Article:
Every operating system uses its own file system to store data. Windows uses NTFS, macOS uses APFS, and most Linux distributions use Ext4. While these file systems are fundamentally different from each other, one feature that exists in all of these file systems is journaling.
Let’s learn more about journaling file systems and how they affect everyday computing.
What Is Journaling?
Imagine every file on a computer as a unique library catalog of journals, periodicals, or documents. Each new issue added to a catalog would change its information slightly. Instead of searching across the library for an entry, you only have to check the relevant catalog.
Journaling in computing file systems works very similarly. Its purpose is to keep track of changes not yet committed to the file system. Even after any crashes or unexpected shutdowns, you can still access the latest file version with a lower likelihood of it becoming corrupted.
The term “journal” comes from the analogy of a diary. Any changes you record in a diary entry are stored date- and time-wise. In a similar way, journaling allows all the updates to a file to be stored in a contiguous portion of the disk.
These updates do not have to be located physically in proximity to each other: in fact, the journal file entries are scattered all over the disk. But instead of accessing them randomly, they are available in a diary-like sequence which is thousands of times faster.
Journaling saves much time in file storage retrieval because of contiguous memory allocations.
Depending on the operating system, there are different kinds of journaling entries which we will discuss below. Before we do that, we need to be clear about a few numerical terms.
Tebibytes (TiB): we all know how much a gigabyte is. A tebibyte (TiB) is equal to 1024 (= 210) gigabytes. TiB is one of the default units to express large values in file storage. Also, 1 TiB = 1.09951 terabytes (TB).
Pebibyte (PiB): a pebibyte (PiB) is equal to 1024 TiB or around a million gigabytes – a very large value indeed.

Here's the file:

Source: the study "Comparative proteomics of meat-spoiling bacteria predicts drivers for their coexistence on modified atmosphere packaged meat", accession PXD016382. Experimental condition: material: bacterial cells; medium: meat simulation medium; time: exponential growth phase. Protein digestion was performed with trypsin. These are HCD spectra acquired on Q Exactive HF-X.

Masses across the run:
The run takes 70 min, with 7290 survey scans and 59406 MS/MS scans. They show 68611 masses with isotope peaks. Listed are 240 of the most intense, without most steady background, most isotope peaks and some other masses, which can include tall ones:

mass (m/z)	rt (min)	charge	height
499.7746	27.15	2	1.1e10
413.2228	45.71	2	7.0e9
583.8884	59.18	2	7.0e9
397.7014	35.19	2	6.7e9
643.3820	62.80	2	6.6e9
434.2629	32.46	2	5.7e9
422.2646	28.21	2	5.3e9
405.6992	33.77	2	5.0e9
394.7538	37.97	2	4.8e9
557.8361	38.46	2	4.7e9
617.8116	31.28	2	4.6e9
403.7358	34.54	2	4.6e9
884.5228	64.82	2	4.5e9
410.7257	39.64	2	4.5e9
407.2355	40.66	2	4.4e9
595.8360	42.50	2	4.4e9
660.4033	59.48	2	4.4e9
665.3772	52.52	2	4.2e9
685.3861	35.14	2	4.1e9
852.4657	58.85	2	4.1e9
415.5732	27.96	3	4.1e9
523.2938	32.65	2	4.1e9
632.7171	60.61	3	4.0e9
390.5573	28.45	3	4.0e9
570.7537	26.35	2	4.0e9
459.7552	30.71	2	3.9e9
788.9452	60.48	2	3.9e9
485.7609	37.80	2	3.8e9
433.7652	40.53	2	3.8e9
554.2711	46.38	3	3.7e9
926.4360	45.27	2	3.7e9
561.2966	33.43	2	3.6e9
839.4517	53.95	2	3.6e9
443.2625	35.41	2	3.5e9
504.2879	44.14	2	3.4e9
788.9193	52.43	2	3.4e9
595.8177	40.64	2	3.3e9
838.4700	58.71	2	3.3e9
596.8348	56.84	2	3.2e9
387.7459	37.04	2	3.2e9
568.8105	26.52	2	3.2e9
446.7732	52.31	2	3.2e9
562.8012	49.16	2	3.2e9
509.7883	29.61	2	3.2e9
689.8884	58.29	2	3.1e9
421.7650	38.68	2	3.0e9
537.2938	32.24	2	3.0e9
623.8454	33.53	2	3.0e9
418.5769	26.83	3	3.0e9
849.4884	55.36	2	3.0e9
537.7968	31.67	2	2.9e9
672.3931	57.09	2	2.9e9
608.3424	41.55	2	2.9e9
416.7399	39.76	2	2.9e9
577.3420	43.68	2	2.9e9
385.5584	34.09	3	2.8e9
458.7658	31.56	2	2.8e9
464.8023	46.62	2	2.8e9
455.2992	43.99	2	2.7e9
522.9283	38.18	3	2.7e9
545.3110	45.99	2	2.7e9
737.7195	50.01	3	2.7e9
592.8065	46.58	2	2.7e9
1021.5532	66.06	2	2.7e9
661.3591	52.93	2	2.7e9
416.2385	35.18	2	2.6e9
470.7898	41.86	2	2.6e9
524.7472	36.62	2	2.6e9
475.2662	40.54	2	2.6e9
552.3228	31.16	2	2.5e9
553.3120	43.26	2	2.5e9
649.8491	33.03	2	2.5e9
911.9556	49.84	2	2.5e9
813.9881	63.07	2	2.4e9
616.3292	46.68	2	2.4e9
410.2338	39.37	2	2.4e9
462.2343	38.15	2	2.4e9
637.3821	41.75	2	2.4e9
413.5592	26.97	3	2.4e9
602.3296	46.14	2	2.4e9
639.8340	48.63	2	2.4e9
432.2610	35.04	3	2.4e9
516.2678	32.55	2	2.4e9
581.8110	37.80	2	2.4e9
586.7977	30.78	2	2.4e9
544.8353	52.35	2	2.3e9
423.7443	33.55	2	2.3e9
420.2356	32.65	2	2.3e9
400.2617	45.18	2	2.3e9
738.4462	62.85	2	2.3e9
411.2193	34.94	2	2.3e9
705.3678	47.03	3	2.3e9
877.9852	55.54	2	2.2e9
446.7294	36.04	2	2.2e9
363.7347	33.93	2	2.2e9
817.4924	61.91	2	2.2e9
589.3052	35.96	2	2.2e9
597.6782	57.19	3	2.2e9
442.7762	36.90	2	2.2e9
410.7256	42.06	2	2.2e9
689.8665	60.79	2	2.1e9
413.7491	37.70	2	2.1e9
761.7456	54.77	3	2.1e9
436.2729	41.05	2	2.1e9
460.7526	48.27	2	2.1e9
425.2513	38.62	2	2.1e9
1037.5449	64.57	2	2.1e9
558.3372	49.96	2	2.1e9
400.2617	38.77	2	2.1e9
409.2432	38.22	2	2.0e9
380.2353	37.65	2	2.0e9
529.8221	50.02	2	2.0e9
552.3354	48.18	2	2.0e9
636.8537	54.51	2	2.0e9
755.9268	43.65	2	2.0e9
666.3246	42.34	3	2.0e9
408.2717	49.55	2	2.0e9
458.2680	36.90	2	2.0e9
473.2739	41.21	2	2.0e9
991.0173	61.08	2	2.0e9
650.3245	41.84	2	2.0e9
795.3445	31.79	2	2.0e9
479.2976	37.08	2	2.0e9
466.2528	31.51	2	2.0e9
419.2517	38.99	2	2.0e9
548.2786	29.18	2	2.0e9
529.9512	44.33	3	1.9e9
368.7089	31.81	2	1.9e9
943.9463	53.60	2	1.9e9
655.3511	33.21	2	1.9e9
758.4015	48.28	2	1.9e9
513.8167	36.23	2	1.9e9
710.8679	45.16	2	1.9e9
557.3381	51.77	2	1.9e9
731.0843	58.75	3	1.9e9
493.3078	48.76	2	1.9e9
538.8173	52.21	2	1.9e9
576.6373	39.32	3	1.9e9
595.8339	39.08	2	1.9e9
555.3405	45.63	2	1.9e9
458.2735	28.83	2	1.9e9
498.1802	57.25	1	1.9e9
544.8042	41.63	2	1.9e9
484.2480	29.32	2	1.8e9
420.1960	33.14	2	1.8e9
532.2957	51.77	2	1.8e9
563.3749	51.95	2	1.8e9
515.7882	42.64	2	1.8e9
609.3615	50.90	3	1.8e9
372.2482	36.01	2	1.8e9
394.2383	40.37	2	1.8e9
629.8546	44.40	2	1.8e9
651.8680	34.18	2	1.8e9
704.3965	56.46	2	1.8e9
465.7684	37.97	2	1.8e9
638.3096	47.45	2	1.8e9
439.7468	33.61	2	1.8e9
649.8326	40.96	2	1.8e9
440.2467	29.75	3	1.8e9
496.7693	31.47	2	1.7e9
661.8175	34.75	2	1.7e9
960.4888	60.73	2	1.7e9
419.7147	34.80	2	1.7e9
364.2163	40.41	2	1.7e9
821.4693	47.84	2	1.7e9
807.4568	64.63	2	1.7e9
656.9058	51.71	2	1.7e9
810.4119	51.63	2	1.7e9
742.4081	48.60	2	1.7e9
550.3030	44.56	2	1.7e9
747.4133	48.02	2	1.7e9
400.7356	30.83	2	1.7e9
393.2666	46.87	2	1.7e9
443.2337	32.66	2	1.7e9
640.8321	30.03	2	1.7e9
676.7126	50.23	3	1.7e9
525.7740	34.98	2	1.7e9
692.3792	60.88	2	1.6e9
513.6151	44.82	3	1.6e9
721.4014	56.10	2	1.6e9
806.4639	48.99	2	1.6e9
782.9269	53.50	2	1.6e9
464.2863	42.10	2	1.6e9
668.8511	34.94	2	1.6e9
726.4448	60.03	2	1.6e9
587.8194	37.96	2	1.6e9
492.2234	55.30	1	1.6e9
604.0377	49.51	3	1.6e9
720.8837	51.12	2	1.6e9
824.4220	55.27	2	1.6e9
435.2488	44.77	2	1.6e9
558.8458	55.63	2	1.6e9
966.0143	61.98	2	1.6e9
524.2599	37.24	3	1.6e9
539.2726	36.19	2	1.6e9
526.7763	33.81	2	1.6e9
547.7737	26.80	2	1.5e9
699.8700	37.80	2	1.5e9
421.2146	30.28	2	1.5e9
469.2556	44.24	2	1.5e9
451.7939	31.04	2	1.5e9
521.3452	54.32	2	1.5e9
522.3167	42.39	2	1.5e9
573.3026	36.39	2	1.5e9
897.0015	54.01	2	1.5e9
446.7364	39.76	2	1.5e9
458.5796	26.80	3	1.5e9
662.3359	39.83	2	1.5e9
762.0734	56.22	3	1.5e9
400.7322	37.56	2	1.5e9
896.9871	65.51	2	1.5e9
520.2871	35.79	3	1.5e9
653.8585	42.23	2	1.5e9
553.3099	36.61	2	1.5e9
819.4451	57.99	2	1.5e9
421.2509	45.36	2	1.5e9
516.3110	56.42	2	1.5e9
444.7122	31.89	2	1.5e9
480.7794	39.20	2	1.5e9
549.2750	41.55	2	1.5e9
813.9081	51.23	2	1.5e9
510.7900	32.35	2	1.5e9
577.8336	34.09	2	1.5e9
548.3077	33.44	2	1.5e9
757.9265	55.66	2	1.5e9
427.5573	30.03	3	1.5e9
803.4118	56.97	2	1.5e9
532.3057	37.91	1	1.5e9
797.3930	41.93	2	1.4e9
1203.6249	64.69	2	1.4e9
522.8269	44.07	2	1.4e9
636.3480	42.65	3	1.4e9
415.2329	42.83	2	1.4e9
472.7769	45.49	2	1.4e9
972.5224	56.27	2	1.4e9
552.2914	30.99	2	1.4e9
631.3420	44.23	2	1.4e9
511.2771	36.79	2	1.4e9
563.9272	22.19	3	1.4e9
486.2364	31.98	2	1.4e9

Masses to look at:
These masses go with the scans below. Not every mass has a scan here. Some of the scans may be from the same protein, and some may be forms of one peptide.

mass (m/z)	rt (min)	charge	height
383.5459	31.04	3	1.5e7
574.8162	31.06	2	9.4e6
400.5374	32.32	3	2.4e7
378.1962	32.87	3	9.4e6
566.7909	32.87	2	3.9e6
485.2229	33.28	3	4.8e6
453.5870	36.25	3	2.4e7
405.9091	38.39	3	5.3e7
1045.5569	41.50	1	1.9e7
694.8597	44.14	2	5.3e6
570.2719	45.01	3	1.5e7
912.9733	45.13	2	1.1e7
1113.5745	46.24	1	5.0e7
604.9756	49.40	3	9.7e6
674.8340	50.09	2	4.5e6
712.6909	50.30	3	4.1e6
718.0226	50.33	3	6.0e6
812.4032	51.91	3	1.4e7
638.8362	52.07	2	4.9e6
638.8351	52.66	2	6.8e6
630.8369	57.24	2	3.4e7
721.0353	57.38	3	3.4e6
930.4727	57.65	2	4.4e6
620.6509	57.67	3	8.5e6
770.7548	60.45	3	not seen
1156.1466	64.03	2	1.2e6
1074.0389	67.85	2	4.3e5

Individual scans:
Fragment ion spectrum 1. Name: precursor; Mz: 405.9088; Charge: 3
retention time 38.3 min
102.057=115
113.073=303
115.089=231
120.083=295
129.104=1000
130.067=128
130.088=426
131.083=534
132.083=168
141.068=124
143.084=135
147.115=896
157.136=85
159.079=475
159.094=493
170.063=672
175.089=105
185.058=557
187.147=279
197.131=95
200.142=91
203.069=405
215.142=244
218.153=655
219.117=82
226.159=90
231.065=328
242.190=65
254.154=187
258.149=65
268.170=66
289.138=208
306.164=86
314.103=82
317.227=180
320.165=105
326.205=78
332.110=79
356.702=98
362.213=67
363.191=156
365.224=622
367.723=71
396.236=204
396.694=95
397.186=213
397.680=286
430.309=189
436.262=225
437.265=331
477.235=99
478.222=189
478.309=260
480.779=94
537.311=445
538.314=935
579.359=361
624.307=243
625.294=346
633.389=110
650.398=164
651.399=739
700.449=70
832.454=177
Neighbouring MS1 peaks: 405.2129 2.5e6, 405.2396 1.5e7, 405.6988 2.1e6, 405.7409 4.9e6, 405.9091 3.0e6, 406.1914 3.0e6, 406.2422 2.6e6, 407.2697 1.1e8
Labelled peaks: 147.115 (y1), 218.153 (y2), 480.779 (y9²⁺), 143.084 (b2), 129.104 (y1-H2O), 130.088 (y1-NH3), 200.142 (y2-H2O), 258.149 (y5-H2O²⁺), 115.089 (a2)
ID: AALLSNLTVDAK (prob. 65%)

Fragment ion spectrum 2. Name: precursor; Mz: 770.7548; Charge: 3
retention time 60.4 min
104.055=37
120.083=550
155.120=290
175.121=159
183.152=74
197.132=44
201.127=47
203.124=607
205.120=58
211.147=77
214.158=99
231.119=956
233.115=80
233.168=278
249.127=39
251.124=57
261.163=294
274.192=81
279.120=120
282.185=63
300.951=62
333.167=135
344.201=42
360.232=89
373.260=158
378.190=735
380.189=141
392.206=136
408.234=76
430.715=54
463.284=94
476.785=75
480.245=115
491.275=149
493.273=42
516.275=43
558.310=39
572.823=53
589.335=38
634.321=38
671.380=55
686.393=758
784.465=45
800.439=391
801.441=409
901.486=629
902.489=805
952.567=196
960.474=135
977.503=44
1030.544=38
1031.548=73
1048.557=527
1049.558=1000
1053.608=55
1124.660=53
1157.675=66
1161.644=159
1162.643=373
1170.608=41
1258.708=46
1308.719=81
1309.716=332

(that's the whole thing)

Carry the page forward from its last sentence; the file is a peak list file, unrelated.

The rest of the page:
Clusters: data clusters are the smallest unit of disk space which can be used to store a file. It can range from 512 bytes for a single sector to 64 KB for 128 sectors.
New Technology File System (NTFS) is Microsoft’s default journaling system for Windows and Windows Server. It uses log files and checkpoint information to restore the stable values of a file system after a restart.
NTFS supports large data volumes: for a 4 KB cluster size, it can accommodate 16 TiB of data. For a 64 KB cluster size (maximum), it means 256 TiB of data with 256 TiB as maximum file size.
Nowadays, NTFS fixes any corruption in files online through what is known as “self-healing NTFS.” Windows 10 users might remember a downtime experience due to
Chkdsk, which used to plague older Windows versions. In the latest self-healing NTFS update, the problem has been solved online, and no downtime occurs.
Extended File System (ext) has been Linux’s journaling system since the very beginning. It was inspired by the Unix File System (UFS) and has undergone three other iterations since its arrival in the early ’90s.
- ext2: originally used in Debian and Red Hat Linux, ext2 is still used in flash media such as SD cards and USB drives. It can accommodate 2 to 32 TiB of data with a maximum cluster size of 8 KB.
- ext3: as the third extended file system, ext3 has been used with Linux, BSD, and ReactOS. The size limits are similar to ext2.
- ext4: the latest version of the extended file system, it is used by Google file storage, BSD, PowerPC, and most current Linux distributions. The size limits are equal to 1024 PiB or around a million TiB. The biggest cluster size is 64 KB.
ext4 uses checksums in the journal to improve reliability, as it can safely avoid a disk I/O wait during journaling and slightly improve the performance of the disk.
The Apple File System (APFS) is used with macOS High Sierra, iOS 10.3 and later, and a few other systems. It supports up to 8000 PiB (263 bytes), which is approximately eight times greater than ext4.
The core capabilities of APFS are many: they include creating “snapshots,” which is like a photocopy of the system at a particular point. Like NTFS, it uses checksums to ensure data integrity and protects from system crashes using an approach called “copy on writer.” APFS uses full disk encryption.
Journaling in file systems is a basic insurance against system crashes and unexpected shutdowns. By writing changes to a journal quickly, we can ensure that all changes to files are recorded and not lost during power shutdowns or computer crashes.
There are many journaled file systems apart from the ones discussed here. Oracle, VMware, BSD, Cisco, Solaris, and many others have their own proprietary journal units.